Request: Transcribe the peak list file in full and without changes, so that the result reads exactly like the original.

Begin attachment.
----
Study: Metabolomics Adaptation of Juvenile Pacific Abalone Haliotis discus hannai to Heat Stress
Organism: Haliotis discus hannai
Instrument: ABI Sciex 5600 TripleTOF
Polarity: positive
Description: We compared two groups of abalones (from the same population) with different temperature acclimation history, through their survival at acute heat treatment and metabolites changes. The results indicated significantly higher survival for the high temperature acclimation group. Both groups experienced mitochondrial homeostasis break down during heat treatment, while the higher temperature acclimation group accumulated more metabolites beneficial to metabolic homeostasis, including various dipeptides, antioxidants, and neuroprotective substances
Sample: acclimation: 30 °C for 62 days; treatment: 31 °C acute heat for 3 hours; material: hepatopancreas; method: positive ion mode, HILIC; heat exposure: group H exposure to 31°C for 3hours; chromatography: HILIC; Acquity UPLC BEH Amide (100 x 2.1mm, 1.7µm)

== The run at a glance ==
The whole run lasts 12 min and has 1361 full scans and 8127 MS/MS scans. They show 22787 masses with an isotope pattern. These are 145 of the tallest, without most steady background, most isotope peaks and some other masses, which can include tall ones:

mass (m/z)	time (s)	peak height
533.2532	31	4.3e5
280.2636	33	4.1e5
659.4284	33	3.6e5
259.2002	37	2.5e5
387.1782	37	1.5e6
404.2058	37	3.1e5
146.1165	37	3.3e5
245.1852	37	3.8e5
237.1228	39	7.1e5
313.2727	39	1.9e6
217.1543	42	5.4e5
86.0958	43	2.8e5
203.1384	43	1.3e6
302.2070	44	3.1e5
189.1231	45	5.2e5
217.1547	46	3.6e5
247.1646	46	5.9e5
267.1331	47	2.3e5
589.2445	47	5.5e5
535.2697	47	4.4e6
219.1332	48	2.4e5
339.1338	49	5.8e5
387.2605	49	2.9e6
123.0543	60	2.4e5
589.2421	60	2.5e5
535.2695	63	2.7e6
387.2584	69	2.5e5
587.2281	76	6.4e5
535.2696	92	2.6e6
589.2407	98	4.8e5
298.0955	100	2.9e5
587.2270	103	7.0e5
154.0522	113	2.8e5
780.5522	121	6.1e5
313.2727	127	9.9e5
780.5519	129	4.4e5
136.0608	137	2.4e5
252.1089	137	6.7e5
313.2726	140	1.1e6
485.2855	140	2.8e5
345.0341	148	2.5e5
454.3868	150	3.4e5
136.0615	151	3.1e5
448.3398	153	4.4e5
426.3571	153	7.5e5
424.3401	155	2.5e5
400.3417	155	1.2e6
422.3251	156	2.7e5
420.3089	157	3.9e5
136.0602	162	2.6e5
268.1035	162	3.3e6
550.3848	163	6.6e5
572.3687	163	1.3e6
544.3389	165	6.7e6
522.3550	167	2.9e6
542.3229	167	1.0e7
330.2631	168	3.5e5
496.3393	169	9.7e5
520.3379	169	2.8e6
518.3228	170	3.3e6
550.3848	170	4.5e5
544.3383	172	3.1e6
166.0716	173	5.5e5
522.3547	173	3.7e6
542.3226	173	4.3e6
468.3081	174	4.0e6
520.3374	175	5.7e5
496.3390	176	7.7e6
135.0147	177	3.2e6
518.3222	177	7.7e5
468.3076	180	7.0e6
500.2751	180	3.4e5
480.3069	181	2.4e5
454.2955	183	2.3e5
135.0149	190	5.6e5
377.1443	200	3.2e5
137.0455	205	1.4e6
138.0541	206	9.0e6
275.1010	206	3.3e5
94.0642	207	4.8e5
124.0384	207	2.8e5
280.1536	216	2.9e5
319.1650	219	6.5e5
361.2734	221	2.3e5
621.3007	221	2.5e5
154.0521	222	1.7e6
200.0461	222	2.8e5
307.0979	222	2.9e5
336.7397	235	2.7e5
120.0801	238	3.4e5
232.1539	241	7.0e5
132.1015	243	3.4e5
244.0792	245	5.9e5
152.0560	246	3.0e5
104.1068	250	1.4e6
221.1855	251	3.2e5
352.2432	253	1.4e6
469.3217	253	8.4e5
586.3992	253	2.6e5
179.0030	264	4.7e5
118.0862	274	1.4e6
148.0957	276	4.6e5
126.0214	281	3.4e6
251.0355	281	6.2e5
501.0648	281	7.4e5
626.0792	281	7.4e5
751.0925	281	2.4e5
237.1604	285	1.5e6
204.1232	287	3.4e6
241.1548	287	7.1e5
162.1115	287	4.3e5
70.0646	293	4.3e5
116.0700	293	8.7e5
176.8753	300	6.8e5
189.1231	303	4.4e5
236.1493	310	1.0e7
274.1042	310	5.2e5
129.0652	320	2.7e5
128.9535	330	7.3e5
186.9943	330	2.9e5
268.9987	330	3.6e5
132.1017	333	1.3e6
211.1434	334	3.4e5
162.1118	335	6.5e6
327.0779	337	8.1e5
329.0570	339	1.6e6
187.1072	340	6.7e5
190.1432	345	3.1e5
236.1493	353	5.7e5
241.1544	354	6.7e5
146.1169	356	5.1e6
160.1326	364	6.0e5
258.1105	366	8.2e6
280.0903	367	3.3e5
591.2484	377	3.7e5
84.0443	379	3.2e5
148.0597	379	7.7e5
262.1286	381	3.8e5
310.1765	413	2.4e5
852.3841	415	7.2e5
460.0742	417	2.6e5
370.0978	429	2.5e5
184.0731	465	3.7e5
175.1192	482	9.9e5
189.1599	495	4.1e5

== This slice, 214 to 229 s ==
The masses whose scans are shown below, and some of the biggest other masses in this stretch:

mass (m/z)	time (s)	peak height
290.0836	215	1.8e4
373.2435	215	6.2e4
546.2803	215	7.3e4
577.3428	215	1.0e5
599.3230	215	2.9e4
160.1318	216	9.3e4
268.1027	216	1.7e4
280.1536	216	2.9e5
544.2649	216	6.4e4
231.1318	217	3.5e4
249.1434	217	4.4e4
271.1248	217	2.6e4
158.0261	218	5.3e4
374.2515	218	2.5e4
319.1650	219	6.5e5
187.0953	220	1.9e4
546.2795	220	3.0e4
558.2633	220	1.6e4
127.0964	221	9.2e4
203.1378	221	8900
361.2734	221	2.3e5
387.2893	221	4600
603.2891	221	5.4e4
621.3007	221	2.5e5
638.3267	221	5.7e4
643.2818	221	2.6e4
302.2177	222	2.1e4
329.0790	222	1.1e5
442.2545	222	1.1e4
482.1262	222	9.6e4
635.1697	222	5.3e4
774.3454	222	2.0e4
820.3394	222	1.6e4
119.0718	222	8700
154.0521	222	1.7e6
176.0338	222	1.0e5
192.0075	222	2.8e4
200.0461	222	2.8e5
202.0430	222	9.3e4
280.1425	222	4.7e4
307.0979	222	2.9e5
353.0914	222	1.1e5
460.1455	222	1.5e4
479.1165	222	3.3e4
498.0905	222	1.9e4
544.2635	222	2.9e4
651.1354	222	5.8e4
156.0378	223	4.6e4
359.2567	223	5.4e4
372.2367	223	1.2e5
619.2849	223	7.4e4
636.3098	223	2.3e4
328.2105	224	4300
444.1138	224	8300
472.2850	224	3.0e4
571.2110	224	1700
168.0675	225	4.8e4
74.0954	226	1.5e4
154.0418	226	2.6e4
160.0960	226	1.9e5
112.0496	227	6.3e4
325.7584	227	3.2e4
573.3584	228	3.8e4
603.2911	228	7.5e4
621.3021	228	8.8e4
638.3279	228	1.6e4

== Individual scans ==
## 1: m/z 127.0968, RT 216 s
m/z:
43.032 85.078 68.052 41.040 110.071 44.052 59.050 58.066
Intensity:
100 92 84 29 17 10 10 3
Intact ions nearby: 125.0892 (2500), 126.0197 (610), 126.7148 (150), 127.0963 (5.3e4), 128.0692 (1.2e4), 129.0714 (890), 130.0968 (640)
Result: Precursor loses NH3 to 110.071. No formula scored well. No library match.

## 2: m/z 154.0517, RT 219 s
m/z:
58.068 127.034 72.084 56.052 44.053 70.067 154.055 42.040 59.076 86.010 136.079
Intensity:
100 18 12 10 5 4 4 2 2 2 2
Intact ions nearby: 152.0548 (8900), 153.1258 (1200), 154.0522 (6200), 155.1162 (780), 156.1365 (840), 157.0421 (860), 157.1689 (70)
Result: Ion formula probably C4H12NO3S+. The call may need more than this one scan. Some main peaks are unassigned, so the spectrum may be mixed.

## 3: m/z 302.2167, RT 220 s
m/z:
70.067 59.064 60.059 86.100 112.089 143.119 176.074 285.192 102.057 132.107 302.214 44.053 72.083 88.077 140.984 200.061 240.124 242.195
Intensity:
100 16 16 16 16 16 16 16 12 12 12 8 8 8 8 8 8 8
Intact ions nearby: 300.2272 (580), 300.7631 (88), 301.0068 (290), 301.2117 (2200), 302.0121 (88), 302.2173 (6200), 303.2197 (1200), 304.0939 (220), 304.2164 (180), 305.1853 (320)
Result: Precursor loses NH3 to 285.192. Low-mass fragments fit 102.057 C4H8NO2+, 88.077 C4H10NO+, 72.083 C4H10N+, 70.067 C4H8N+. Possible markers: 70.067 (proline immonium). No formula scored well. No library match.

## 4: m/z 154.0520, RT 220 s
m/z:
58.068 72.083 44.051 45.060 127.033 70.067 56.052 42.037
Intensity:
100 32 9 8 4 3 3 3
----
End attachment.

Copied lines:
Study: Metabolomics Adaptation of Juvenile Pacific Abalone Haliotis discus hannai to Heat Stress
Organism: Haliotis discus hannai
Instrument: ABI Sciex 5600 TripleTOF
Polarity: positive
Description: We compared two groups of abalones (from the same population) with different temperature acclimation history, through their survival at acute heat treatment and metabolites changes. The results indicated significantly higher survival for the high temperature acclimation group. Both groups experienced mitochondrial homeostasis break down during heat treatment, while the higher temperature acclimation group accumulated more metabolites beneficial to metabolic homeostasis, including various dipeptides, antioxidants, and neuroprotective substances
Sample: acclimation: 30 °C for 62 days; treatment: 31 °C acute heat for 3 hours; material: hepatopancreas; method: positive ion mode, HILIC; heat exposure: group H exposure to 31°C for 3hours; chromatography: HILIC; Acquity UPLC BEH Amide (100 x 2.1mm, 1.7µm)

== The run at a glance ==
The whole run lasts 12 min and has 1361 full scans and 8127 MS/MS scans. They show 22787 masses with an isotope pattern. These are 145 of the tallest, without most steady background, most isotope peaks and some other masses, which can include tall ones:

mass (m/z)	time (s)	peak height
533.2532	31	4.3e5
280.2636	33	4.1e5
659.4284	33	3.6e5
259.2002	37	2.5e5
387.1782	37	1.5e6
404.2058	37	3.1e5
146.1165	37	3.3e5
245.1852	37	3.8e5
237.1228	39	7.1e5
313.2727	39	1.9e6
217.1543	42	5.4e5
86.0958	43	2.8e5
203.1384	43	1.3e6
302.2070	44	3.1e5
189.1231	45	5.2e5
217.1547	46	3.6e5
247.1646	46	5.9e5
267.1331	47	2.3e5
589.2445	47	5.5e5
535.2697	47	4.4e6
219.1332	48	2.4e5
339.1338	49	5.8e5
387.2605	49	2.9e6
123.0543	60	2.4e5
589.2421	60	2.5e5
535.2695	63	2.7e6
387.2584	69	2.5e5
587.2281	76	6.4e5
535.2696	92	2.6e6
589.2407	98	4.8e5
298.0955	100	2.9e5
587.2270	103	7.0e5
154.0522	113	2.8e5
780.5522	121	6.1e5
313.2727	127	9.9e5
780.5519	129	4.4e5
136.0608	137	2.4e5
252.1089	137	6.7e5
313.2726	140	1.1e6
485.2855	140	2.8e5
345.0341	148	2.5e5
454.3868	150	3.4e5
136.0615	151	3.1e5
448.3398	153	4.4e5
426.3571	153	7.5e5
424.3401	155	2.5e5
400.3417	155	1.2e6
422.3251	156	2.7e5
420.3089	157	3.9e5
136.0602	162	2.6e5
268.1035	162	3.3e6
550.3848	163	6.6e5
572.3687	163	1.3e6
544.3389	165	6.7e6
522.3550	167	2.9e6
542.3229	167	1.0e7
330.2631	168	3.5e5
496.3393	169	9.7e5
520.3379	169	2.8e6
518.3228	170	3.3e6
550.3848	170	4.5e5
544.3383	172	3.1e6
166.0716	173	5.5e5
522.3547	173	3.7e6
542.3226	173	4.3e6
468.3081	174	4.0e6
520.3374	175	5.7e5
496.3390	176	7.7e6
135.0147	177	3.2e6
518.3222	177	7.7e5
468.3076	180	7.0e6
500.2751	180	3.4e5
480.3069	181	2.4e5
454.2955	183	2.3e5
135.0149	190	5.6e5
377.1443	200	3.2e5
137.0455	205	1.4e6
138.0541	206	9.0e6
275.1010	206	3.3e5
94.0642	207	4.8e5
124.0384	207	2.8e5
280.1536	216	2.9e5
319.1650	219	6.5e5
361.2734	221	2.3e5
621.3007	221	2.5e5
154.0521	222	1.7e6
200.0461	222	2.8e5
307.0979	222	2.9e5
336.7397	235	2.7e5
120.0801	238	3.4e5
232.1539	241	7.0e5
132.1015	243	3.4e5
244.0792	245	5.9e5
152.0560	246	3.0e5
104.1068	250	1.4e6
221.1855	251	3.2e5
352.2432	253	1.4e6
469.3217	253	8.4e5
586.3992	253	2.6e5
179.0030	264	4.7e5
118.0862	274	1.4e6
148.0957	276	4.6e5
126.0214	281	3.4e6
251.0355	281	6.2e5
501.0648	281	7.4e5
626.0792	281	7.4e5
751.0925	281	2.4e5
237.1604	285	1.5e6
204.1232	287	3.4e6
241.1548	287	7.1e5
162.1115	287	4.3e5
70.0646	293	4.3e5
116.0700	293	8.7e5
176.8753	300	6.8e5
189.1231	303	4.4e5
236.1493	310	1.0e7
274.1042	310	5.2e5
129.0652	320	2.7e5
128.9535	330	7.3e5
186.9943	330	2.9e5
268.9987	330	3.6e5
132.1017	333	1.3e6
211.1434	334	3.4e5
162.1118	335	6.5e6
327.0779	337	8.1e5
329.0570	339	1.6e6
187.1072	340	6.7e5
190.1432	345	3.1e5
236.1493	353	5.7e5
241.1544	354	6.7e5
146.1169	356	5.1e6
160.1326	364	6.0e5
258.1105	366	8.2e6
280.0903	367	3.3e5
591.2484	377	3.7e5
84.0443	379	3.2e5
148.0597	379	7.7e5
262.1286	381	3.8e5
310.1765	413	2.4e5
852.3841	415	7.2e5
460.0742	417	2.6e5
370.0978	429	2.5e5
184.0731	465	3.7e5
175.1192	482	9.9e5
189.1599	495	4.1e5

== This slice, 214 to 229 s ==
The masses whose scans are shown below, and some of the biggest other masses in this stretch:

mass (m/z)	time (s)	peak height
290.0836	215	1.8e4
373.2435	215	6.2e4
546.2803	215	7.3e4
577.3428	215	1.0e5
599.3230	215	2.9e4
160.1318	216	9.3e4
268.1027	216	1.7e4
280.1536	216	2.9e5
544.2649	216	6.4e4
231.1318	217	3.5e4
249.1434	217	4.4e4
271.1248	217	2.6e4
158.0261	218	5.3e4
374.2515	218	2.5e4
319.1650	219	6.5e5
187.0953	220	1.9e4
546.2795	220	3.0e4
558.2633	220	1.6e4
127.0964	221	9.2e4
203.1378	221	8900
361.2734	221	2.3e5
387.2893	221	4600
603.2891	221	5.4e4
621.3007	221	2.5e5
638.3267	221	5.7e4
643.2818	221	2.6e4
302.2177	222	2.1e4
329.0790	222	1.1e5
442.2545	222	1.1e4
482.1262	222	9.6e4
635.1697	222	5.3e4
774.3454	222	2.0e4
820.3394	222	1.6e4
119.0718	222	8700
154.0521	222	1.7e6
176.0338	222	1.0e5
192.0075	222	2.8e4
200.0461	222	2.8e5
202.0430	222	9.3e4
280.1425	222	4.7e4
307.0979	222	2.9e5
353.0914	222	1.1e5
460.1455	222	1.5e4
479.1165	222	3.3e4
498.0905	222	1.9e4
544.2635	222	2.9e4
651.1354	222	5.8e4
156.0378	223	4.6e4
359.2567	223	5.4e4
372.2367	223	1.2e5
619.2849	223	7.4e4
636.3098	223	2.3e4
328.2105	224	4300
444.1138	224	8300
472.2850	224	3.0e4
571.2110	224	1700
168.0675	225	4.8e4
74.0954	226	1.5e4
154.0418	226	2.6e4
160.0960	226	1.9e5
112.0496	227	6.3e4
325.7584	227	3.2e4
573.3584	228	3.8e4
603.2911	228	7.5e4
621.3021	228	8.8e4
638.3279	228	1.6e4

== Individual scans ==
## 1: m/z 127.0968, RT 216 s
m/z:
43.032 85.078 68.052 41.040 110.071 44.052 59.050 58.066
Intensity:
100 92 84 29 17 10 10 3
Intact ions nearby: 125.0892 (2500), 126.0197 (610), 126.7148 (150), 127.0963 (5.3e4), 128.0692 (1.2e4), 129.0714 (890), 130.0968 (640)
Result: Precursor loses NH3 to 110.071. No formula scored well. No library match.

## 2: m/z 154.0517, RT 219 s
m/z:
58.068 127.034 72.084 56.052 44.053 70.067 154.055 42.040 59.076 86.010 136.079
Intensity:
100 18 12 10 5 4 4 2 2 2 2
Intact ions nearby: 152.0548 (8900), 153.1258 (1200), 154.0522 (6200), 155.1162 (780), 156.1365 (840), 157.0421 (860), 157.1689 (70)
Result: Ion formula probably C4H12NO3S+. The call may need more than this one scan. Some main peaks are unassigned, so the spectrum may be mixed.

## 3: m/z 302.2167, RT 220 s
m/z:
70.067 59.064 60.059 86.100 112.089 143.119 176.074 285.192 102.057 132.107 302.214 44.053 72.083 88.077 140.984 200.061 240.124 242.195
Intensity:
100 16 16 16 16 16 16 16 12 12 12 8 8 8 8 8 8 8
Intact ions nearby: 300.2272 (580), 300.7631 (88), 301.0068 (290), 301.2117 (2200), 302.0121 (88), 302.2173 (6200), 303.2197 (1200), 304.0939 (220), 304.2164 (180), 305.1853 (320)
Result: Precursor loses NH3 to 285.192. Low-mass fragments fit 102.057 C4H8NO2+, 88.077 C4H10NO+, 72.083 C4H10N+, 70.067 C4H8N+. Possible markers: 70.067 (proline immonium). No formula scored well. No library match.

## 4: m/z 154.0520, RT 220 s
m/z:
58.068 72.083 44.051 45.060 127.033 70.067 56.052 42.037
Intensity:
100 32 9 8 4 3 3 3